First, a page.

An unusual find in Scotland in 1995 gave insight into the role that nuts, specifically hazelnuts, have played in earlier civilizations.
On the island of Colonsay of Scotland’s Inner Hebrides, a midden pit, sometimes also known as a shell heap, was found. In it were tons of roasted, split hazelnut shells, pointing to a staple role that the nuts played in the diet of stone-age people more than 9,000 years ago. Similar smaller pits have been found in various spots throughout the British Isles.
With a protein value of approximately 15 percent, the hazelnut, which grows abundantly on hazel trees found in temperate regions throughout northern Europe, would have made a valuable contribution to the Mesolithic diet of the people of Colonsay, as the primary source of protein on an island where wild game was scarce.
Today the hazelnut, and its relative the filbert, both deriving from hazel trees, are consumed widely, perhaps most popularly in the popular breakfast spread Nutella. That invention was the brainchild of one Italian baker Pietro Ferrero, who in 1946 whipped up the first 300 kilogram batch of the spread. Ferrero owned a bakery in Italy’s hazelnut region in the Piedmont. Then called “Pasta Guianduja,” the product caught on. That original recipe called for over 70 percent hazelnuts, whereas in today’s version, sugar and palm oil are the first two ingredients.
Hazelnuts boast a concentration of heart-healthy monounsaturated fats, plenty of B vitamins, calcium, magnesium, potassium, manganese and copper. The nuts are notably a good source of folate, the B vitamin that prevents neural tube deficiency in babies. The nuts are also a good source of dietary fiber, and therefore are beneficial for digestion and healthier intestinal activity.
Above and beyond all this, hazelnuts are richer in proanthocyanidins (PAC’s) than any other nut. The PAC’s in hazelnuts are concentrated in the skins that surround the nut flesh. Proanthocyanidins are super-potent antioxidants that inhibit several aspects of heart disease, help to repair damaged tissue throughout the body, accelerate healing, enhance immune function, and even improve the appearance of skin. This makes hazelnuts, despite their modest profile, titans among the so-called superfoods.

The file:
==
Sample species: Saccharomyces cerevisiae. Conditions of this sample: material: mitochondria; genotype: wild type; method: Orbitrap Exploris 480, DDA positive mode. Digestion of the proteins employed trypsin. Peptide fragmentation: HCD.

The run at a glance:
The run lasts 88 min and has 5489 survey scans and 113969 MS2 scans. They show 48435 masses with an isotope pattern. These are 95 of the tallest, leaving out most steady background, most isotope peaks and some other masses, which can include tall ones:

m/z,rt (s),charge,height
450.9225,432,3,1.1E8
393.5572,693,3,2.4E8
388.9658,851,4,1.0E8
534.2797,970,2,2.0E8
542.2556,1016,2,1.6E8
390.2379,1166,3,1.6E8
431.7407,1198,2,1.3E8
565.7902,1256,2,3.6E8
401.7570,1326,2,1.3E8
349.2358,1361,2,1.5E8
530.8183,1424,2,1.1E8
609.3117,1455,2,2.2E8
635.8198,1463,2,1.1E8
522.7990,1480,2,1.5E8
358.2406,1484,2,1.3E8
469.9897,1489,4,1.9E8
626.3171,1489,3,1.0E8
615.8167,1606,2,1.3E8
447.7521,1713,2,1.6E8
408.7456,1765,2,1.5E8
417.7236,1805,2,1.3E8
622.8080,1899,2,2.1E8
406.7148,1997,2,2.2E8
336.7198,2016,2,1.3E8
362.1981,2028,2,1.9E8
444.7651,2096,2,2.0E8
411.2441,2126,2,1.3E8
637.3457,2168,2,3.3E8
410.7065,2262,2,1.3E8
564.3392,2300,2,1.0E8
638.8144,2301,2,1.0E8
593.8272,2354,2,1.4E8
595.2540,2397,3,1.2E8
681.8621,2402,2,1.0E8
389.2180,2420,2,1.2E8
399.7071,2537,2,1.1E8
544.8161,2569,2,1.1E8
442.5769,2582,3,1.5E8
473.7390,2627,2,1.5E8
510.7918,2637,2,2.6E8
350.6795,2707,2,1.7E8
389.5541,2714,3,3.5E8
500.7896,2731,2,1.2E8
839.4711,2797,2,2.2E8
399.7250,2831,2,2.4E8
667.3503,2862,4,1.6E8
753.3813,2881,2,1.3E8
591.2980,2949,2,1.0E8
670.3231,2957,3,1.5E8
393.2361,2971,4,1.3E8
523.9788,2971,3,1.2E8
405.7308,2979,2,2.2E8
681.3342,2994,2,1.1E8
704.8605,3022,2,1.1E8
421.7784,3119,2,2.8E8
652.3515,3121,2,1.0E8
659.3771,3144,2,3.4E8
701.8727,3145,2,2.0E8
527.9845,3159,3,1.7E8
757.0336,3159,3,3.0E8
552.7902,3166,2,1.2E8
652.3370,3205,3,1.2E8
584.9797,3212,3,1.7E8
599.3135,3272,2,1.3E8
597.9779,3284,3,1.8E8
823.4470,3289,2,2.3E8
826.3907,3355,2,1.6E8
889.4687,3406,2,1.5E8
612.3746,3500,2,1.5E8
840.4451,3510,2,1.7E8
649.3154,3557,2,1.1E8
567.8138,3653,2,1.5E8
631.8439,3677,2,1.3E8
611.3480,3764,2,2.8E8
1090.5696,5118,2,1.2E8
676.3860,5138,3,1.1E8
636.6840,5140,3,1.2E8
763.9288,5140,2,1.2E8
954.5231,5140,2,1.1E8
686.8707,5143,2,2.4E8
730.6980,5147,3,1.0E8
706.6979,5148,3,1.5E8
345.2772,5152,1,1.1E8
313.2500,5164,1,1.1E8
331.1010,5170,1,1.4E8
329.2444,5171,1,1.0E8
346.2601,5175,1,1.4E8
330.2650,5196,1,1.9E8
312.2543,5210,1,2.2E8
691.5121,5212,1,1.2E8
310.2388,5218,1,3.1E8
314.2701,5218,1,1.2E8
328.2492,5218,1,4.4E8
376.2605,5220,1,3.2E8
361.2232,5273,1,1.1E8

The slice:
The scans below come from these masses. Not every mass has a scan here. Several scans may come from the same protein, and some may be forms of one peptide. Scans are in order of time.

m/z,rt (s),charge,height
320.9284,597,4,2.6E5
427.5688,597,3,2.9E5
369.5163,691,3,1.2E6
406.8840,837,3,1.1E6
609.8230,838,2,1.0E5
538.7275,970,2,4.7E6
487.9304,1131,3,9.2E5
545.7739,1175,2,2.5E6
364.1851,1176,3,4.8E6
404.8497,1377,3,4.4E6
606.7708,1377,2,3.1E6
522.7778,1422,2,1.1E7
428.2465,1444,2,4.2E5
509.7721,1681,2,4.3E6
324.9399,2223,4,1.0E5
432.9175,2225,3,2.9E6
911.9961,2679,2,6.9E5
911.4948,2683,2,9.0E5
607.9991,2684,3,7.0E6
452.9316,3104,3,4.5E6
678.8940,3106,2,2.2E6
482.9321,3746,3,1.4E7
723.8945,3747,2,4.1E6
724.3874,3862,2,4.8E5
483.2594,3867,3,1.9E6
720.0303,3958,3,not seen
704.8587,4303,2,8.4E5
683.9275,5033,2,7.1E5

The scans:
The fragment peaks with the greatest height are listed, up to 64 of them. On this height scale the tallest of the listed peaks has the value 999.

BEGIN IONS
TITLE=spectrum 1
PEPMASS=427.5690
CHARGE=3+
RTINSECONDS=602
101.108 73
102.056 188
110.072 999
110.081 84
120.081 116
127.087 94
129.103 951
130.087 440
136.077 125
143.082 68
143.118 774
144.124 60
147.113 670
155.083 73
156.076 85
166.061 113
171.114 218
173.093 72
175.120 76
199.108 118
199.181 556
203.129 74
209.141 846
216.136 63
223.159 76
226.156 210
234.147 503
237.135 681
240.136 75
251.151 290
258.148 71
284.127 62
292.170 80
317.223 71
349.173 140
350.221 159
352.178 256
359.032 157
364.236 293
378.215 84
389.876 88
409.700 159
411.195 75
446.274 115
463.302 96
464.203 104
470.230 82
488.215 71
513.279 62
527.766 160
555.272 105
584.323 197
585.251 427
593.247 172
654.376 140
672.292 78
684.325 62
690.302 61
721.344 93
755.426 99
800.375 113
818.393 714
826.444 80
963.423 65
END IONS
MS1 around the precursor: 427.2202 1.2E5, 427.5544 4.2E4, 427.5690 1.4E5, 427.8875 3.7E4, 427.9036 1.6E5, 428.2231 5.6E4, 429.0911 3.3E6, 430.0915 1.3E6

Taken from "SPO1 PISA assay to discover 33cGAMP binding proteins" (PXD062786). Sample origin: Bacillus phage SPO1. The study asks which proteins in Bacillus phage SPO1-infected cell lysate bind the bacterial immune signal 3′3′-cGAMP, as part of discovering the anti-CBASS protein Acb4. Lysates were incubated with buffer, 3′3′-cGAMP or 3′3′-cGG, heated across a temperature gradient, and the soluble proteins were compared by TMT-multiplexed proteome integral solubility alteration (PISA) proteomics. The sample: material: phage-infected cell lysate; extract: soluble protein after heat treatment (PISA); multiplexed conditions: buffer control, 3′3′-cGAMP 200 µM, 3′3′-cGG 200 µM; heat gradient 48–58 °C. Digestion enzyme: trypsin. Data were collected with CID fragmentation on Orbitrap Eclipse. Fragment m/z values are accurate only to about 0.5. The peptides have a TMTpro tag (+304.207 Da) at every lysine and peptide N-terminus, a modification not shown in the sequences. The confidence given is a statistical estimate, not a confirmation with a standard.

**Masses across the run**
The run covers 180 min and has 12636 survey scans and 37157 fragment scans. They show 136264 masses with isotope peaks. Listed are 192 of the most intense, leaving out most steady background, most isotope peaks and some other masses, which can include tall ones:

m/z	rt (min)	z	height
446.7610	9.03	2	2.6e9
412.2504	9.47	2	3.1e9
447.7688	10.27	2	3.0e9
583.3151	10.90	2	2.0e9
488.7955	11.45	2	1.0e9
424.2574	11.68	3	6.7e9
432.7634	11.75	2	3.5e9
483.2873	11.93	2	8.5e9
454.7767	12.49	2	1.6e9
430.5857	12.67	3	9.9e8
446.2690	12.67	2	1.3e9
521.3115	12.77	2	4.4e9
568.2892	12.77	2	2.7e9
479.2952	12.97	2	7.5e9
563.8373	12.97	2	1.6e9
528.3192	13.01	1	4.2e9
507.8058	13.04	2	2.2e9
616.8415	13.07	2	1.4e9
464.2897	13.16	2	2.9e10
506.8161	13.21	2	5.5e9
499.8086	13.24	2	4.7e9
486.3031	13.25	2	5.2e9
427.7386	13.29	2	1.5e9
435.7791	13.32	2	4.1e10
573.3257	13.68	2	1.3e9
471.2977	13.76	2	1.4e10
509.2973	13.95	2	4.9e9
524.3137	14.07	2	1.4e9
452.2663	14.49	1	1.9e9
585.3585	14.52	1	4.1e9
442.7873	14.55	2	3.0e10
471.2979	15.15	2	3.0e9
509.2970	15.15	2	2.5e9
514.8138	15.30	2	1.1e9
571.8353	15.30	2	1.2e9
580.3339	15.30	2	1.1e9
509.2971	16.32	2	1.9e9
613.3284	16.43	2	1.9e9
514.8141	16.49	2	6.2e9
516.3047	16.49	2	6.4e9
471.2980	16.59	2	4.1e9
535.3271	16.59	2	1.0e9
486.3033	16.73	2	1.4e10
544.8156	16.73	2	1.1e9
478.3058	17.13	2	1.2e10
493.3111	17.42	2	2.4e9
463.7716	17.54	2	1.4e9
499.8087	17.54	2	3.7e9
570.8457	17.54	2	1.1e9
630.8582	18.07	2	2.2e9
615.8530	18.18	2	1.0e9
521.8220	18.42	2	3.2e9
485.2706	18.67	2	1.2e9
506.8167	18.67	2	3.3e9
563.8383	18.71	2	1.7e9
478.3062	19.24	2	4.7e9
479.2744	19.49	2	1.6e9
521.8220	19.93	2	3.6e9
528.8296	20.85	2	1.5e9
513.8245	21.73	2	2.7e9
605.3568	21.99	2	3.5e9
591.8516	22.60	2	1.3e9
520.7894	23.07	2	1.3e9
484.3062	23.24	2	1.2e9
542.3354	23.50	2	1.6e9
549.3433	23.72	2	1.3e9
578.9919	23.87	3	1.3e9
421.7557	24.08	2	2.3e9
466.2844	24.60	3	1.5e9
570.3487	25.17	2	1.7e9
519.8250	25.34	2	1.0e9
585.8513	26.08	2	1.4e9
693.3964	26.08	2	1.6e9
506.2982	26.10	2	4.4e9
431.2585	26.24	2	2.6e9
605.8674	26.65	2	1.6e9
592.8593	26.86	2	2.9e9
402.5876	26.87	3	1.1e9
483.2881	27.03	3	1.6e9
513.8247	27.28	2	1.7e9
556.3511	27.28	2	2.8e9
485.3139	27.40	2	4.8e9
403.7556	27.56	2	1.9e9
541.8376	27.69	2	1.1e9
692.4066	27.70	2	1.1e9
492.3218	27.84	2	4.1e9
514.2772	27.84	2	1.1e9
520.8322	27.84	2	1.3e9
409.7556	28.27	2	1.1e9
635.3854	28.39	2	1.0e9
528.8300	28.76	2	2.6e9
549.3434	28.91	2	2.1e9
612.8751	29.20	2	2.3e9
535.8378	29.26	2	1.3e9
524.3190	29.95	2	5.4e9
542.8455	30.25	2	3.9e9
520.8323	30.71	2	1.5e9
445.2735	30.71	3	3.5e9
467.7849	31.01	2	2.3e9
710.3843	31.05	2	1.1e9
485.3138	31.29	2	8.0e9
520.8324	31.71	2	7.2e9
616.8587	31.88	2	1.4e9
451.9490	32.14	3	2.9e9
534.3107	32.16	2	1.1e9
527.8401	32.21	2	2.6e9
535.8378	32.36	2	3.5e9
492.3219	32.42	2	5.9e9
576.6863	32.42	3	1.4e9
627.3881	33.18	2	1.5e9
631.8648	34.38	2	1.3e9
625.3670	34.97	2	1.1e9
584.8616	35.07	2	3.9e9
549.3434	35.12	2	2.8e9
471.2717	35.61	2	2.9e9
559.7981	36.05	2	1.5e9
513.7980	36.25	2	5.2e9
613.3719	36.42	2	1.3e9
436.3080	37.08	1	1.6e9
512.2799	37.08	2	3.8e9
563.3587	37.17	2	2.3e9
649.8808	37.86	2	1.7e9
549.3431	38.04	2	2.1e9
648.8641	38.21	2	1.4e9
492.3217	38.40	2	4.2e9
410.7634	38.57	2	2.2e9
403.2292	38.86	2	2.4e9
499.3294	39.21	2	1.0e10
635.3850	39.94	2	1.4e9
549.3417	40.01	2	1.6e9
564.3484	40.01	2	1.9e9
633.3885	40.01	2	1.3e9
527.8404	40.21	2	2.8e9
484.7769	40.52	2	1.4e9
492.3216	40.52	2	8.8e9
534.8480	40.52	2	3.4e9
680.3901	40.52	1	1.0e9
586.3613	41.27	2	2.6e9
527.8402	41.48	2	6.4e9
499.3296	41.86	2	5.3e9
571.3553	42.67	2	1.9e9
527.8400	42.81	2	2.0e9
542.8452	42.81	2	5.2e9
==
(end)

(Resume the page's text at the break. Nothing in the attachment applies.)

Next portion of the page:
The unique flavor of hazelnuts is due to a compound known as filbertone. Because filbertone has such a pleasing smell, it is used in cosmetics and perfumery. The concentration of filbertone in hazelnuts varies according to variety, with some possessing more flavor than others. Synthetic filbertone is also used to adulterate olive oil, to make it appear to be the more expensive hazelnut oil.
You can find hazelnuts in shells, hazelnuts shelled with the skins on, and blond hazelnuts without skins. For sure the tastiest and most healthy version will be shelled hazelnuts with skins, retaining the full PAC value. Hazelnuts are showing up in trail mixes and nut blends, and they’re great in breakfast cereals or cooked into oatmeal. Hazelnuts make sweet, satisfying snacks. They’re great tossed into a blender shake with almond milk, dates, and a banana.
Due to their pleasant sweet flavor, fatty richness and broad uses, hazelnuts are now cultivated around the world. Turkey is currently the largest producer, but the nuts are also grown in Italy, France, China, the U.S., Canada and Iran. In the U.S., cultivation is concentrated in Oregon’s Willamette Valley, where more than 650 farmers purportedly grow the nuts.
Varieties of hazelnuts vary, with different nut sizes, differences in sweetness, firmness, and other characteristics. The Oregon Hazelnut Industry runs a nicely done website that will give you lots of good information on U.S.-grown hazelnuts.
Chris Kilham is a medicine hunter who researches natural remedies all over the world, from the Amazon to Siberia. Chris advises herbal, cosmetic and pharmaceutical companies, is a regular guest on radio and TV programs worldwide, and is the author of fifteen books. Read more at MedicineHunter.com.